The world, it seems, is beginning to arrive organically to this message, albeit slowly and selectively. Animal rights causes spring up and quickly earn the ire of the public, from SeaWorld’s downward spiral to the cancellation of the Ringling Brothers centuries-old circus and the killing of a beloved lion, Cecil, by an American dentist in Africa. The modern era has produced groundbreaking documentaries and journalism that propel campaigns and petitions to end the suffering of (some) animals (see
“Blackfish” or “The Cove”).
Additionally, the relatively new realization that animal agriculture is a leading cause of climate change is creating a coalition of activists to stand up to animal exploitation (You can read more at
“Cowspiracy”). Indeed, environmental groups have begun adding meat reduction to their platforms in an effort to curb greenhouse gas emissions, albeit with caution. When Rukin and other animal rights activists set up at the March for Science on Earth Day, people were angry, feeling as if their message was being coopted. “The minute they saw our signs, they’d look away. Some of them even yelled at us for hijacking their mission,” she said with an astonished laugh. “You can’t call yourself an environmentalist and eat animals.”
Even with the realization that meat consumption is harmful to the environment and, obviously, to animals, the truth is a tough pill to swallow in a society that has been reared in a carnivorous culture. Even with the realization that meat consumption is harmful to the environment and, obviously, to animals, the truth is a tough pill to swallow in a society that has been reared in a carnivorous culture.
Bala Seshasayee, an engineer in Portland and an animal rights activist, puts it another way: “It’s so widespread that we don’t even think about it. It’s hard to come to terms with the fact that you’re contributing to cruelty.”
He goes on: “Everyone wants to think of themselves as a good person – we are the hero in the movie in our heads. When we hear information that makes us the villain, it’s easier to dismiss it and keep watching the movie.”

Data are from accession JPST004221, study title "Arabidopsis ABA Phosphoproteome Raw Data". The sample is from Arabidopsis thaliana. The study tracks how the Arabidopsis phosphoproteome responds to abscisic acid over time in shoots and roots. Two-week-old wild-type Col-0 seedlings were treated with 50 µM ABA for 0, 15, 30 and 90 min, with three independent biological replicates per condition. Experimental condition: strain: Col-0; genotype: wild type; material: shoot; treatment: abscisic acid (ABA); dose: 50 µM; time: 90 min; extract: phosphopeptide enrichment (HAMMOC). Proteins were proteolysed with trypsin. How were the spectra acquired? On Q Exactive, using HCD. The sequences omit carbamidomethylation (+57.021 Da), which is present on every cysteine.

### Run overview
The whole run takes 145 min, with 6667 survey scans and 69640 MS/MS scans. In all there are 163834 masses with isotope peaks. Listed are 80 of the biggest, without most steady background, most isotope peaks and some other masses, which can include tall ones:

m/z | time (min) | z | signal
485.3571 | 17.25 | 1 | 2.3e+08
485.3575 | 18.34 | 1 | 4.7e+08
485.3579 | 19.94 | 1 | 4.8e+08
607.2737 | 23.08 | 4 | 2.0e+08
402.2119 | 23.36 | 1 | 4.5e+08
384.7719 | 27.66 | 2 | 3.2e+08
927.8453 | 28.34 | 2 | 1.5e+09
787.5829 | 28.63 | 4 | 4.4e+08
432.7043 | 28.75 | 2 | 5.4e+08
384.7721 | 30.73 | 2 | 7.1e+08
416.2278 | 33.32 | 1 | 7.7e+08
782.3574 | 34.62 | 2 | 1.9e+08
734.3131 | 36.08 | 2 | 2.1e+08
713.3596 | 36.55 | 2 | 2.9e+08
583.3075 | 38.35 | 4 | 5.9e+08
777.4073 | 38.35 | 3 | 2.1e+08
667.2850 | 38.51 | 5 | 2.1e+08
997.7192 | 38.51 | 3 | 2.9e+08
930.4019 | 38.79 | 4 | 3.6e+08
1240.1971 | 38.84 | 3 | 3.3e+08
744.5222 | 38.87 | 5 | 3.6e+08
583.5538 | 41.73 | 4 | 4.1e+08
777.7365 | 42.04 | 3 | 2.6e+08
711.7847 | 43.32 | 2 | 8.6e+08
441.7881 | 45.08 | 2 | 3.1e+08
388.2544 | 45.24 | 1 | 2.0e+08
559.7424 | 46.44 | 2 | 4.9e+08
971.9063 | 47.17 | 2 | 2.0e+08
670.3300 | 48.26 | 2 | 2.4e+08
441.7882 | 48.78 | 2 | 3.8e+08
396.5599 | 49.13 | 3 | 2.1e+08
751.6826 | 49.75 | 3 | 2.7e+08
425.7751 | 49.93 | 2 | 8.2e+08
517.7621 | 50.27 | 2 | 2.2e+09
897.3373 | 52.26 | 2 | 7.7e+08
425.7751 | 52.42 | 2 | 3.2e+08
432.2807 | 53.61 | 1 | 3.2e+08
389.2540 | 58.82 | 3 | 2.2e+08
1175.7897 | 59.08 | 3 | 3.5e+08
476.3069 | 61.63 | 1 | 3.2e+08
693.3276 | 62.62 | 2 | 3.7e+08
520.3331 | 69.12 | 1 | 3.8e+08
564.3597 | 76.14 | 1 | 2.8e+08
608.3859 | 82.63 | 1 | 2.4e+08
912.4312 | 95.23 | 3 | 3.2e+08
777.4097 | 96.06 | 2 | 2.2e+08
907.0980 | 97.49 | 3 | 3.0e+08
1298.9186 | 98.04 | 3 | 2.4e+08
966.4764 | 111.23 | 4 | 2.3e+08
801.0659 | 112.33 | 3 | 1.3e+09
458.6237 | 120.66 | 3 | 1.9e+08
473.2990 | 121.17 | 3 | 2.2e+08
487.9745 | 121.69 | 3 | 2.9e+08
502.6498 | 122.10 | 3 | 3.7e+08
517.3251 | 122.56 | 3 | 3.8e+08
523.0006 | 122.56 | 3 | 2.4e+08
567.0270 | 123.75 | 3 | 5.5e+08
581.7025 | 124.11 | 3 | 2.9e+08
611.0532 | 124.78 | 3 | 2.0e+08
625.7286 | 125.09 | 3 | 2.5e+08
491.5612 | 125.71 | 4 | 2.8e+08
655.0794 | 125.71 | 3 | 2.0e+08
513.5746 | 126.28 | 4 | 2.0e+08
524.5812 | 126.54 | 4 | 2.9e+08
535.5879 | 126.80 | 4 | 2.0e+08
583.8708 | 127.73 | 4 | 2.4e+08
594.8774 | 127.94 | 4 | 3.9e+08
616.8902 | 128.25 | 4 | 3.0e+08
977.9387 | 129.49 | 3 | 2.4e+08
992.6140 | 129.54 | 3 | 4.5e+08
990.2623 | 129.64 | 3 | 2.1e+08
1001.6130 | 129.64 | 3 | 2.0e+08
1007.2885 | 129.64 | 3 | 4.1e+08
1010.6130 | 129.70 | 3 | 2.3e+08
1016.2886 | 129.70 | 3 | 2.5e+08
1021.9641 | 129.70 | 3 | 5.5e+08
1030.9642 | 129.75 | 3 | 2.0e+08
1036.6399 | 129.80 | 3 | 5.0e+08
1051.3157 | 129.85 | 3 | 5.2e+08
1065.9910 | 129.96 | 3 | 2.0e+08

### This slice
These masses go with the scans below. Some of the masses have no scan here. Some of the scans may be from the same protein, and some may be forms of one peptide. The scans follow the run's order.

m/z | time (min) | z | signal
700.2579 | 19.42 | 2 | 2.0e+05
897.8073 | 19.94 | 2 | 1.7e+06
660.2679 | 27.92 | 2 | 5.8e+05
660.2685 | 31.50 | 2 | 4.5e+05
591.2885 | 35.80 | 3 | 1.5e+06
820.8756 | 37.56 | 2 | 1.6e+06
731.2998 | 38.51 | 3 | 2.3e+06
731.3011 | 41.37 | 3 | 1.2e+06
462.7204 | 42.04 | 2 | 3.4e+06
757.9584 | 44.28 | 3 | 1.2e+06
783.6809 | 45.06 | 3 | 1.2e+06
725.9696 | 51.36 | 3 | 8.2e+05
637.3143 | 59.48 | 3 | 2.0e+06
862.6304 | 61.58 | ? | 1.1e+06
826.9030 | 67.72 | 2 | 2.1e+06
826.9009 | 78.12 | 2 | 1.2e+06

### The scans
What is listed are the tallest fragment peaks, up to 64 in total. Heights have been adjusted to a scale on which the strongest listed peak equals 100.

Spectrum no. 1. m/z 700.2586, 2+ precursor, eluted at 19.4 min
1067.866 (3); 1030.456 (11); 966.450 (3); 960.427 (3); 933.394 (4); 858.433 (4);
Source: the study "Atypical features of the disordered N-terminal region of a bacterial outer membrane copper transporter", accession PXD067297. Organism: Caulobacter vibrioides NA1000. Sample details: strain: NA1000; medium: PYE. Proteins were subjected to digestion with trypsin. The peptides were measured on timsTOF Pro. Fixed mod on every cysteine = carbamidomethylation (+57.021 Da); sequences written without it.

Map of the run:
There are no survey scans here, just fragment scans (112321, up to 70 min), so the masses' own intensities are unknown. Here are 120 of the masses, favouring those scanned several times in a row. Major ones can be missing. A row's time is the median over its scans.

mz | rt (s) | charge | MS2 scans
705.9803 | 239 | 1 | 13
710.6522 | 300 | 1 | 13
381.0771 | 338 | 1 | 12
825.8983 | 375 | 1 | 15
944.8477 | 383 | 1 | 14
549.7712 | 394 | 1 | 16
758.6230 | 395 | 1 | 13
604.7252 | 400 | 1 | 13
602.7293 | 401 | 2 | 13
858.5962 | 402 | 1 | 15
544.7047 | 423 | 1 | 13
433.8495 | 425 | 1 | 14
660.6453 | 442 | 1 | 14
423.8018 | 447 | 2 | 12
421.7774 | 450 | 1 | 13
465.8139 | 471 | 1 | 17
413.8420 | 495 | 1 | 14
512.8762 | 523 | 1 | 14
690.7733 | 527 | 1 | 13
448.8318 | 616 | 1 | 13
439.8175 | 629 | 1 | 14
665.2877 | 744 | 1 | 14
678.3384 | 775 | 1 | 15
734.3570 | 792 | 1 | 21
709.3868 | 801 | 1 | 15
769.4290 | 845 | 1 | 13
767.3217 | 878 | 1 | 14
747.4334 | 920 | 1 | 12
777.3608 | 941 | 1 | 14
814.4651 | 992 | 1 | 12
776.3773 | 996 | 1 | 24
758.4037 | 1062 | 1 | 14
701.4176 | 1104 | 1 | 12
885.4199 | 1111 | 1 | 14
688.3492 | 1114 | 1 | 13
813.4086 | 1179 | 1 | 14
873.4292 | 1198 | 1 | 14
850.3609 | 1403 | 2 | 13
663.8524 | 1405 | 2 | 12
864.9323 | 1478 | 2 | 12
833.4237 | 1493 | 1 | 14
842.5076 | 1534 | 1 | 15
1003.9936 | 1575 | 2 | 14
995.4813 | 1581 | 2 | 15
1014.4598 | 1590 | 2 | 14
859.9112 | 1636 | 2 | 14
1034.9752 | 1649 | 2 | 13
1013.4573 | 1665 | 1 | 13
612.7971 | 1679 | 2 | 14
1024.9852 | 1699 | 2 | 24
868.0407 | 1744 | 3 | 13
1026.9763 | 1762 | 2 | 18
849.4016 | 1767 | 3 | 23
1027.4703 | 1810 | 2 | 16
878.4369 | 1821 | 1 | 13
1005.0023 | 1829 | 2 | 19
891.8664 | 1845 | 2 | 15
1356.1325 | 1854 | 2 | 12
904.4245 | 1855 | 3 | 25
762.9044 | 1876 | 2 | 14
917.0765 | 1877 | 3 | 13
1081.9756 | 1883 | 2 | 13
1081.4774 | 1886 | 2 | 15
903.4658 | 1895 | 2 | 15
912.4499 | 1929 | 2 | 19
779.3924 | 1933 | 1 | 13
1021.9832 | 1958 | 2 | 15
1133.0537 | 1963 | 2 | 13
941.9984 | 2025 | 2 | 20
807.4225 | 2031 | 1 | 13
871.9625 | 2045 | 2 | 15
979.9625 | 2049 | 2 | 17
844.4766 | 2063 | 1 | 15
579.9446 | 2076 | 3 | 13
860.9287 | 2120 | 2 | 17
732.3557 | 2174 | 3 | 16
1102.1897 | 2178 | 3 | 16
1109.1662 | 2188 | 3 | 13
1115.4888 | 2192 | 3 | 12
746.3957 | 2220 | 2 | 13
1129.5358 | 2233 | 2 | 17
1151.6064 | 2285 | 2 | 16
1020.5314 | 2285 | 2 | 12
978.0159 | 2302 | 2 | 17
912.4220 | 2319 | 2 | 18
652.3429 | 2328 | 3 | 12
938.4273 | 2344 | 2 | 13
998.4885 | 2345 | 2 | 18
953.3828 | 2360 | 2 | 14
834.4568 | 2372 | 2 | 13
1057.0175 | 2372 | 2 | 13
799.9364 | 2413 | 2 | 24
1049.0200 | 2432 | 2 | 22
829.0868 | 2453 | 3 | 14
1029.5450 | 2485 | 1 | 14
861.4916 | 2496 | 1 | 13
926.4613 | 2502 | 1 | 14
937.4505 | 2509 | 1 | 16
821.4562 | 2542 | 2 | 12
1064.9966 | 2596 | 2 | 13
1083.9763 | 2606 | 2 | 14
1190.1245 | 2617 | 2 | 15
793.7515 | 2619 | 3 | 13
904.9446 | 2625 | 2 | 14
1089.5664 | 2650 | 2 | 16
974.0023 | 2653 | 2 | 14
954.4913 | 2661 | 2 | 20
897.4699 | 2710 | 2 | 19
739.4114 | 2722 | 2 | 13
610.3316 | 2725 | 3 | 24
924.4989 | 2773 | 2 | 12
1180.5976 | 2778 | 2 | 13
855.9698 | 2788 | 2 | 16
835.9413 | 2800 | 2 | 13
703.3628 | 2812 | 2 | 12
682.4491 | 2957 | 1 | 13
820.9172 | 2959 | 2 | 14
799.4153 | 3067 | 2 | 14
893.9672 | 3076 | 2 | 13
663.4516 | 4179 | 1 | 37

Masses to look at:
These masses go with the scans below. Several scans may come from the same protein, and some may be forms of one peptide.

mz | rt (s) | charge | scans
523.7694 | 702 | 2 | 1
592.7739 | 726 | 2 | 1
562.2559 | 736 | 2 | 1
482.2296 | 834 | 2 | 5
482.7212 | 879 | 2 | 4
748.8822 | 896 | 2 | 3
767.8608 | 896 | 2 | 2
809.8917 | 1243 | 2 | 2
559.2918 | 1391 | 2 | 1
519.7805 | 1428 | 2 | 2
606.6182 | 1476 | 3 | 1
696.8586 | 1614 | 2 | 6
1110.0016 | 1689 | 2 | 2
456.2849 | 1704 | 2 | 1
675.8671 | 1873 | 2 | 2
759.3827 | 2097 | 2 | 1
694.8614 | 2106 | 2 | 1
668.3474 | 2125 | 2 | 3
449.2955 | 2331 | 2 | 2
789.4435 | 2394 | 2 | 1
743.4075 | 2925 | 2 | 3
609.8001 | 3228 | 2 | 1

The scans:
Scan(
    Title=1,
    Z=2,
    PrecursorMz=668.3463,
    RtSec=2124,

Seshasayee and Rukin work the circuit in Portland to disrupt, to change peoples’ perceptions of eating animals. They do outreach events, pass out leaflets, talk to people, write “Go Vegan” in chalk on the sidewalks. The going is not always easy.
“People in my life just dropped and dropped. Good friends stopped talking to me, avoided me, unfollowed me or unfriended me on Facebook, saying ‘I love animals, I just can’t look at this,’” Dani recounts. “Whereas, to me, I was saying that I love animals so I must look at this. Therein lies the difference.”
Her lightbulb moment, her moment of connection, has led her around the country, to the home of musician and vegan Moby in California, to animal rights conventions and grocery stores along the way. She shares all her activism, including vegan recipes, on her Facebook page, and it’s easy to see why people may have unfollowed her. Her posts are often provocative and sometimes graphic. Some are undercover videos of factory farms, others are from so-called Animal Saves, wherein activists stand outside a slaughterhouse to bear witness to the pigs and cows that are on their way to certain death. They give the animals water and kindness, as well as shoot extensive, gut-wrenching video footage.
Rukin’s captions, once she uploads the videos to her Facebook page, usually say something along the lines of: “If you can’t look at this, how can you eat it?”
Recently, Rukin and fellow protestors took their activism to the streets of local Portland restaurants on Valentine’s Day, when she knew couples would be enjoying their romantic dinners. While standing outside the famous Beast Restaurant off Northeast Killingsworth Street. Rukin and her group of renegades were introduced to head chef Naomi Pomeroy when she went out to address them. Their discussion was polite, as always, Pomeroy even posted a message of thanks on Rukin’s Facebook page the following day, promising to consider some alternatives. “She was truly engaged and cared about our right to speak out,” Rukin said of Pomeroy. That is the kind of civil discourse Rukin is after – waking people up, forcing them to examine the truth behind what they eat. Once they begin to see, she said, “It’s like dominos falling.”
As more people are turning toward veganism for the first time, usually with a skeptical eye, Rukin will be there. This is the fight of her life.
“It wasn’t enough for me to not eat them – I am a person who stands up for what’s right, for social justice. Not eating animals is a matter of justice. Oppression is oppression.”